An increasingly more researched area within psychology of religion has been the relational implications of prayer, e.g. a study in 2011 conducted by Lambert et al. stated that when compared to a control group that experienced positive interactions with their significant other those in the prayer condition reported much higher feelings of unity and trust toward their significant other. Studies have also shown that there are increased feelings of marital enrichment through prayer. A study conducted in 2010 has also shown a correlation between prayer within relationships and reduction of infidelity. As with other areas of research about prayer, some debate whether these effects are a result of the prayer or a “placebo effect.” However, Dr. Herbert Benson, a professor of medicine at Harvard Medical School, suggests that they may not be mutually exclusive.
Belief and skepticism
An article in the Medical Journal of Australia says that “One common criticism of prayer research is that prayer has become a popular therapeutic method for which there is no known plausible mechanism.”
Medical professionals are skeptical of new claims by studies until they have been experimentally reproduced and corroborated. For instance, a 2001 study by researchers associated with Columbia University has been associated with controversy, following claims of success in the popular media.
In the early 20th century, Florence Nightingale, a pioneer of modern nursing, was a believer in the effects of prayer. She wrote, “Often when people seem unconscious, a word of prayer reaches them”.
Today, although different medical studies have been at odds with one another, physicians have not stopped studying or recommending prayer. This may be partly because prayer is increasingly used as a coping mechanism for patients. According to Larry Dossey M.D.: “In 1993, only three U.S. medical schools had courses devoted to exploring the role of religious practice and prayer in health; currently, nearly 80 medical schools have instituted such courses”, though many factors other than the efficacy of prayer are involved in such courses.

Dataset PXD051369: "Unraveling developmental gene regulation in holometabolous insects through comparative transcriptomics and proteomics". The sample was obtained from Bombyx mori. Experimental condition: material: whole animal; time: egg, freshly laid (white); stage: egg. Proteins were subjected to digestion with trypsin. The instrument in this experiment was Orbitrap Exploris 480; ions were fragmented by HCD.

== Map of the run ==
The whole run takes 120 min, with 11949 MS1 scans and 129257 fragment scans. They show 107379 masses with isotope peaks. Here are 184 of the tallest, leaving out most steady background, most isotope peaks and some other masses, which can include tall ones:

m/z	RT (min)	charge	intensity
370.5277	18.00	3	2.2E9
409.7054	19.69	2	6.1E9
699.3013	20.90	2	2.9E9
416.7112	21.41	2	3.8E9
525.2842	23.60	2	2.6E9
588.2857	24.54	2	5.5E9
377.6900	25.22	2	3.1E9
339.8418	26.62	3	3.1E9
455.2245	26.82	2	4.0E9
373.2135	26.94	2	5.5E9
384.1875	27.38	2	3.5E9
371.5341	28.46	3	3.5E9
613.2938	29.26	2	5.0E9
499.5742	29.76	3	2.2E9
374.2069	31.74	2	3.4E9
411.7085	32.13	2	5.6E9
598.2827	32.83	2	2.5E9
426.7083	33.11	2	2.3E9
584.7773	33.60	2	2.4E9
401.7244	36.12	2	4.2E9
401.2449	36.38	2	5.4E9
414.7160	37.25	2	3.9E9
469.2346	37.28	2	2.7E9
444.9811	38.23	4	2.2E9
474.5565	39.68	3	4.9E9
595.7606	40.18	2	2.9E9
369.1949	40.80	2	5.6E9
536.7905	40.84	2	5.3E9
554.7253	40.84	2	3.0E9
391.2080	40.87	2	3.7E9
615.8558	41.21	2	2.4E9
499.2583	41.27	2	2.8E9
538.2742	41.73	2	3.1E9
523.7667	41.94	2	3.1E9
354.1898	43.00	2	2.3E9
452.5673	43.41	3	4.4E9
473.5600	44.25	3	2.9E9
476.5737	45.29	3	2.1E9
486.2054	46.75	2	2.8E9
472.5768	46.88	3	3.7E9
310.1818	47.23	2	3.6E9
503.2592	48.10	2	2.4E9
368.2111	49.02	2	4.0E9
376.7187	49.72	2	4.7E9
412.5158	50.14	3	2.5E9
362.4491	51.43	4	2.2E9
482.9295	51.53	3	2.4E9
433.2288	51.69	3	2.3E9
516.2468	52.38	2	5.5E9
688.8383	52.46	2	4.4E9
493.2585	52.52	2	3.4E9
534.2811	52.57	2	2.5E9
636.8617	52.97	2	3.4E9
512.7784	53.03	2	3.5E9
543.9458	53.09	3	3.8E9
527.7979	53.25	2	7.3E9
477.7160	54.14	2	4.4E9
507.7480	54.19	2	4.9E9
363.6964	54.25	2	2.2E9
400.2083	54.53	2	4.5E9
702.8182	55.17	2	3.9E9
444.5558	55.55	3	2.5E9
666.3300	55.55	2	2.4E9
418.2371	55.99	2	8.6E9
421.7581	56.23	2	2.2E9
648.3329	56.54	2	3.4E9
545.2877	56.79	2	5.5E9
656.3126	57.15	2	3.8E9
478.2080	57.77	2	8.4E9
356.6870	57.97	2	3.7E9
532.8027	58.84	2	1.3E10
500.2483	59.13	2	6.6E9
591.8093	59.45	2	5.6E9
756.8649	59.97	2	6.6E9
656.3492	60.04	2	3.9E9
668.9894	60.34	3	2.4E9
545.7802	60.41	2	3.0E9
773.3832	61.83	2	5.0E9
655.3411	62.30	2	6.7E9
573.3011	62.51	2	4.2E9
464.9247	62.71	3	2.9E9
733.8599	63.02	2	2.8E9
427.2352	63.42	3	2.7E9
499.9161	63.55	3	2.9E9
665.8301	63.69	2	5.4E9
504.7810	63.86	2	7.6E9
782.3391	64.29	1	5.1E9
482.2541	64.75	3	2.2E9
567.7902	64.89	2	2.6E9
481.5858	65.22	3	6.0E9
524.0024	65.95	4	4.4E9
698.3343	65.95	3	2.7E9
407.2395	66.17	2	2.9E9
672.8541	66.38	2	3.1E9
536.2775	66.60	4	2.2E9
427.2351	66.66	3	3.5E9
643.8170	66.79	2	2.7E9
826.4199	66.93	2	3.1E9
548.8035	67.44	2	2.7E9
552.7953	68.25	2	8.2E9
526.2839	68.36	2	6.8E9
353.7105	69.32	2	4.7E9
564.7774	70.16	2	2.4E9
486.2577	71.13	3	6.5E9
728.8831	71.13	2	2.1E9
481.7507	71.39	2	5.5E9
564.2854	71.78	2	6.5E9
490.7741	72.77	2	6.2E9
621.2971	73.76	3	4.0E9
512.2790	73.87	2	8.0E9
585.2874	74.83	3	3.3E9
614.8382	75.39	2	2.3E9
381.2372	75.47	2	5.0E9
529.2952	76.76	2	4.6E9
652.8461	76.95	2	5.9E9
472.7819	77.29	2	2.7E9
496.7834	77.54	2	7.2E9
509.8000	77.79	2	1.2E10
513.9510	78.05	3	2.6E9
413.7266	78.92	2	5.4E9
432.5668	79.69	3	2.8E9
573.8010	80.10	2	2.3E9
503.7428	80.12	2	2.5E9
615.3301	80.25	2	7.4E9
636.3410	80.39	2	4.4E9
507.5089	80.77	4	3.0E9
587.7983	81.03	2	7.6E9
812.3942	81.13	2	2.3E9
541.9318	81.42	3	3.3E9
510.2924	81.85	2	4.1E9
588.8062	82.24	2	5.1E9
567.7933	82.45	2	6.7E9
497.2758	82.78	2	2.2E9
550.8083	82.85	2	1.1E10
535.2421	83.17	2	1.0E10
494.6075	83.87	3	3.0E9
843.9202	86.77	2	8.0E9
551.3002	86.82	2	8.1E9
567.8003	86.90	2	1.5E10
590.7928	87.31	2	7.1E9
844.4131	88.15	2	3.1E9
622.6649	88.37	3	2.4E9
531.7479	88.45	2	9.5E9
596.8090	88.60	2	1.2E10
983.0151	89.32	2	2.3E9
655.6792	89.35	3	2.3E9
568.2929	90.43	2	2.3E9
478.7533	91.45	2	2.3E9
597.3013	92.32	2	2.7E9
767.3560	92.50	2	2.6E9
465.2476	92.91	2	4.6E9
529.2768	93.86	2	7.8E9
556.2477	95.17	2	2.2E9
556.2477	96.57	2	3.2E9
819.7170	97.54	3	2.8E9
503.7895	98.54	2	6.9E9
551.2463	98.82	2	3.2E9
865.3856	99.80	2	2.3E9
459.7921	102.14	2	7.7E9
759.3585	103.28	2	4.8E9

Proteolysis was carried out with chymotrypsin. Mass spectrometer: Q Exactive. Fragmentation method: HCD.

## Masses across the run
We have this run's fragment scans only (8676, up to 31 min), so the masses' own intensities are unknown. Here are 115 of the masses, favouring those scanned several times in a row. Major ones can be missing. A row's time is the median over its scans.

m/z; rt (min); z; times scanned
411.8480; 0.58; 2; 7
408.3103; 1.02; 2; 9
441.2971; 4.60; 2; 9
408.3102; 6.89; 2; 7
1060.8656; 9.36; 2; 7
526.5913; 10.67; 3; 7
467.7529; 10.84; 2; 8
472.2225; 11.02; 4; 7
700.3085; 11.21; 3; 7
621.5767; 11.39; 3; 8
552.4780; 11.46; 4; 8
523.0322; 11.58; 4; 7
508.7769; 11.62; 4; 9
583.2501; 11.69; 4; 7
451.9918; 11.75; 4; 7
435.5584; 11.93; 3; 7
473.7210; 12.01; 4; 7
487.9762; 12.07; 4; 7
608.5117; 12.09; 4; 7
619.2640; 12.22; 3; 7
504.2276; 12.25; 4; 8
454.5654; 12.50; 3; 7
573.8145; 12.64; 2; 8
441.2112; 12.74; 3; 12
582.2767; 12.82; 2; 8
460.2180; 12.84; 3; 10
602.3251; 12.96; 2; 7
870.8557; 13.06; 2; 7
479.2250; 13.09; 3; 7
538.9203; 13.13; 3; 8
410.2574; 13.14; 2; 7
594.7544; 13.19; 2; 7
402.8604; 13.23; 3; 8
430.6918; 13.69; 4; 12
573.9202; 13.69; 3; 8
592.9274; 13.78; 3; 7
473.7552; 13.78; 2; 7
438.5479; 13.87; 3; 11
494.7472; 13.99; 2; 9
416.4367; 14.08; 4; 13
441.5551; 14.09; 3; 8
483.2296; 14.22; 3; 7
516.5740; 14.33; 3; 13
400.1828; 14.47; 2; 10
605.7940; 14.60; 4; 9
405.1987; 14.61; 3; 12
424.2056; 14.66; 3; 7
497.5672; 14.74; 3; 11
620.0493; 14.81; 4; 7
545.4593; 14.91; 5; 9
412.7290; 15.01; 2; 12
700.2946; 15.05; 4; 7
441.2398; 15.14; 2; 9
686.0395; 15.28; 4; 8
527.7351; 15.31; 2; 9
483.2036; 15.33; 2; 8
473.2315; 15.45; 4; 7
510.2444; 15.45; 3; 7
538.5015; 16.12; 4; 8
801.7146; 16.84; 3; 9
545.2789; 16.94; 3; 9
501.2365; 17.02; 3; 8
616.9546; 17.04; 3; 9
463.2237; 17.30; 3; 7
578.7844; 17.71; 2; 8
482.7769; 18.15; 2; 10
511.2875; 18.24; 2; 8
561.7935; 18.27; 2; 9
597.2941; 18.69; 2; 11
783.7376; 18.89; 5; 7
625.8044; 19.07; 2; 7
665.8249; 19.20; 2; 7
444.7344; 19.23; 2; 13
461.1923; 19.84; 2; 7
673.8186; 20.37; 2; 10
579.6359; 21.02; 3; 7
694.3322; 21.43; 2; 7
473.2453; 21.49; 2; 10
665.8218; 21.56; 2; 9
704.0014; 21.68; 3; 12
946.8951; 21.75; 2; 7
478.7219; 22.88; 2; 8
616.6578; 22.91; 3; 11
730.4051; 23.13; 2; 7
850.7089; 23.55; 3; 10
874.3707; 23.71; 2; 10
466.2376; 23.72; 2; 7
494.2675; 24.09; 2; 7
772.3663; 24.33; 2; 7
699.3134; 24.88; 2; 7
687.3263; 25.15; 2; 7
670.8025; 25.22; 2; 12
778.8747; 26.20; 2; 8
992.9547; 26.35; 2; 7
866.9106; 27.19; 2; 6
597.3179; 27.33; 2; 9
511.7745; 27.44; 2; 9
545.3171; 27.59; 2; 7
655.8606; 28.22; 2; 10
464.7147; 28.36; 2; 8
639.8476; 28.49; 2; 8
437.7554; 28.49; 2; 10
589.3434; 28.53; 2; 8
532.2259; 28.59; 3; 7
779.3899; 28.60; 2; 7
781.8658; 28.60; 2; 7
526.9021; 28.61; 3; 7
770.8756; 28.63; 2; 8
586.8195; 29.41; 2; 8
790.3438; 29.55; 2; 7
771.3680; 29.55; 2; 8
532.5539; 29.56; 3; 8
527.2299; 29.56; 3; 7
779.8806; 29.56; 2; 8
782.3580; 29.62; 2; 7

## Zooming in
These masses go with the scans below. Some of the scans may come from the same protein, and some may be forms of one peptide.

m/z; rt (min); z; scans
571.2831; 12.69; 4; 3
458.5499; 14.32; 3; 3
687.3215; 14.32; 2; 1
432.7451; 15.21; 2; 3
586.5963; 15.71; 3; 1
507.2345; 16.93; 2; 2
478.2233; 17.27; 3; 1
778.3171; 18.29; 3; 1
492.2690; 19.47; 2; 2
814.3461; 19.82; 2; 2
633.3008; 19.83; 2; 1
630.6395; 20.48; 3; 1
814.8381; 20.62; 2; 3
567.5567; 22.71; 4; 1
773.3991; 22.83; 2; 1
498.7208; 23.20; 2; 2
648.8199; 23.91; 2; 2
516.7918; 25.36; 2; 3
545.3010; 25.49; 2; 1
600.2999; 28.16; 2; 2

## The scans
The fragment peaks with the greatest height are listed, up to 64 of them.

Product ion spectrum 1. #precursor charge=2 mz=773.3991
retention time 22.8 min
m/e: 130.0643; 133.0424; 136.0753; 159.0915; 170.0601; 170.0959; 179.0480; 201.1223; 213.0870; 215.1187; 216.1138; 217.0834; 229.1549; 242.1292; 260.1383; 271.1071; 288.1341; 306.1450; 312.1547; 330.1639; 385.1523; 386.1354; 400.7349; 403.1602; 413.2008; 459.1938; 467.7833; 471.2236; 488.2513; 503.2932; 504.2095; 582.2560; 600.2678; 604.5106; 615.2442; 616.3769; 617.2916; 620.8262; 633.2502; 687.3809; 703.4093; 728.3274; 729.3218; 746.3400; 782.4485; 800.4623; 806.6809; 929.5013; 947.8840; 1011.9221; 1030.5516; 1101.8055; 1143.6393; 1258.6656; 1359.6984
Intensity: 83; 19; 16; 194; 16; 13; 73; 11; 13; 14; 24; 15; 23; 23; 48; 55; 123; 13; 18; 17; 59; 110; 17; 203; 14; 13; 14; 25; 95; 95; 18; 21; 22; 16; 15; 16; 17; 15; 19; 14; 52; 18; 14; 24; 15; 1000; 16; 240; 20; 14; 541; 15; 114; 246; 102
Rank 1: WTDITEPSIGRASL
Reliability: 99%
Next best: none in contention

Different approaches to medicine
Apart from traditional medicine, alternative approaches based on prayer have been proposed. Prayer is becoming increasingly used in approaches to healing.
Skepticism on scope of prayer
In a debate/interview in Newsweek with Christian evangelical Rick Warren, atheist Sam Harris commented that most lay perceptions of the efficacy of prayer (personal impressions as opposed to empirical studies) were related to sampling error because “we know that humans have a terrible sense of probability.” That is, humans are more inclined to recognize confirmations of their faith than they are to recognize disconfirmations.
Harris also criticized existing empirical studies for limiting themselves to prayers for relatively unmiraculous events, such as recovery from heart surgery. He suggested a simple experiment to settle the issue:
Get a billion Christians to pray for a single amputee. Get them to pray that God regrow that missing limb. This happens to salamanders every day, presumably without prayer; this is within the capacity of God. I find it interesting that people of faith only tend to pray for conditions that are self-limiting.
Within Christian teachings, the comment by Harris regarding what he called the self-limiting nature of prayer had been addressed years before by multiple authors. For instance, in the 19th century William Peabody discussed the efficacy of prayer in the face of what he called the immutability of the laws of nature. He said:
Night follows day, and day night. The seasons preserve their succession… We may not hope to suspend their operation by our prayers… And yet notwithstanding all of this, we hold in an undoubting faith the doctrine of the efficacy of our prayers, or to use the language of another, “of an influence from above as diversified and unceasing as are the requests from below”.
Peabody then argued at length that prayers may have efficacy in a form that does not interfere with the arrangement of the laws of nature, and that God may respond in ways that are not anticipated, without changing the arrangement of nature. George Burnap echoed the same concept when he wrote: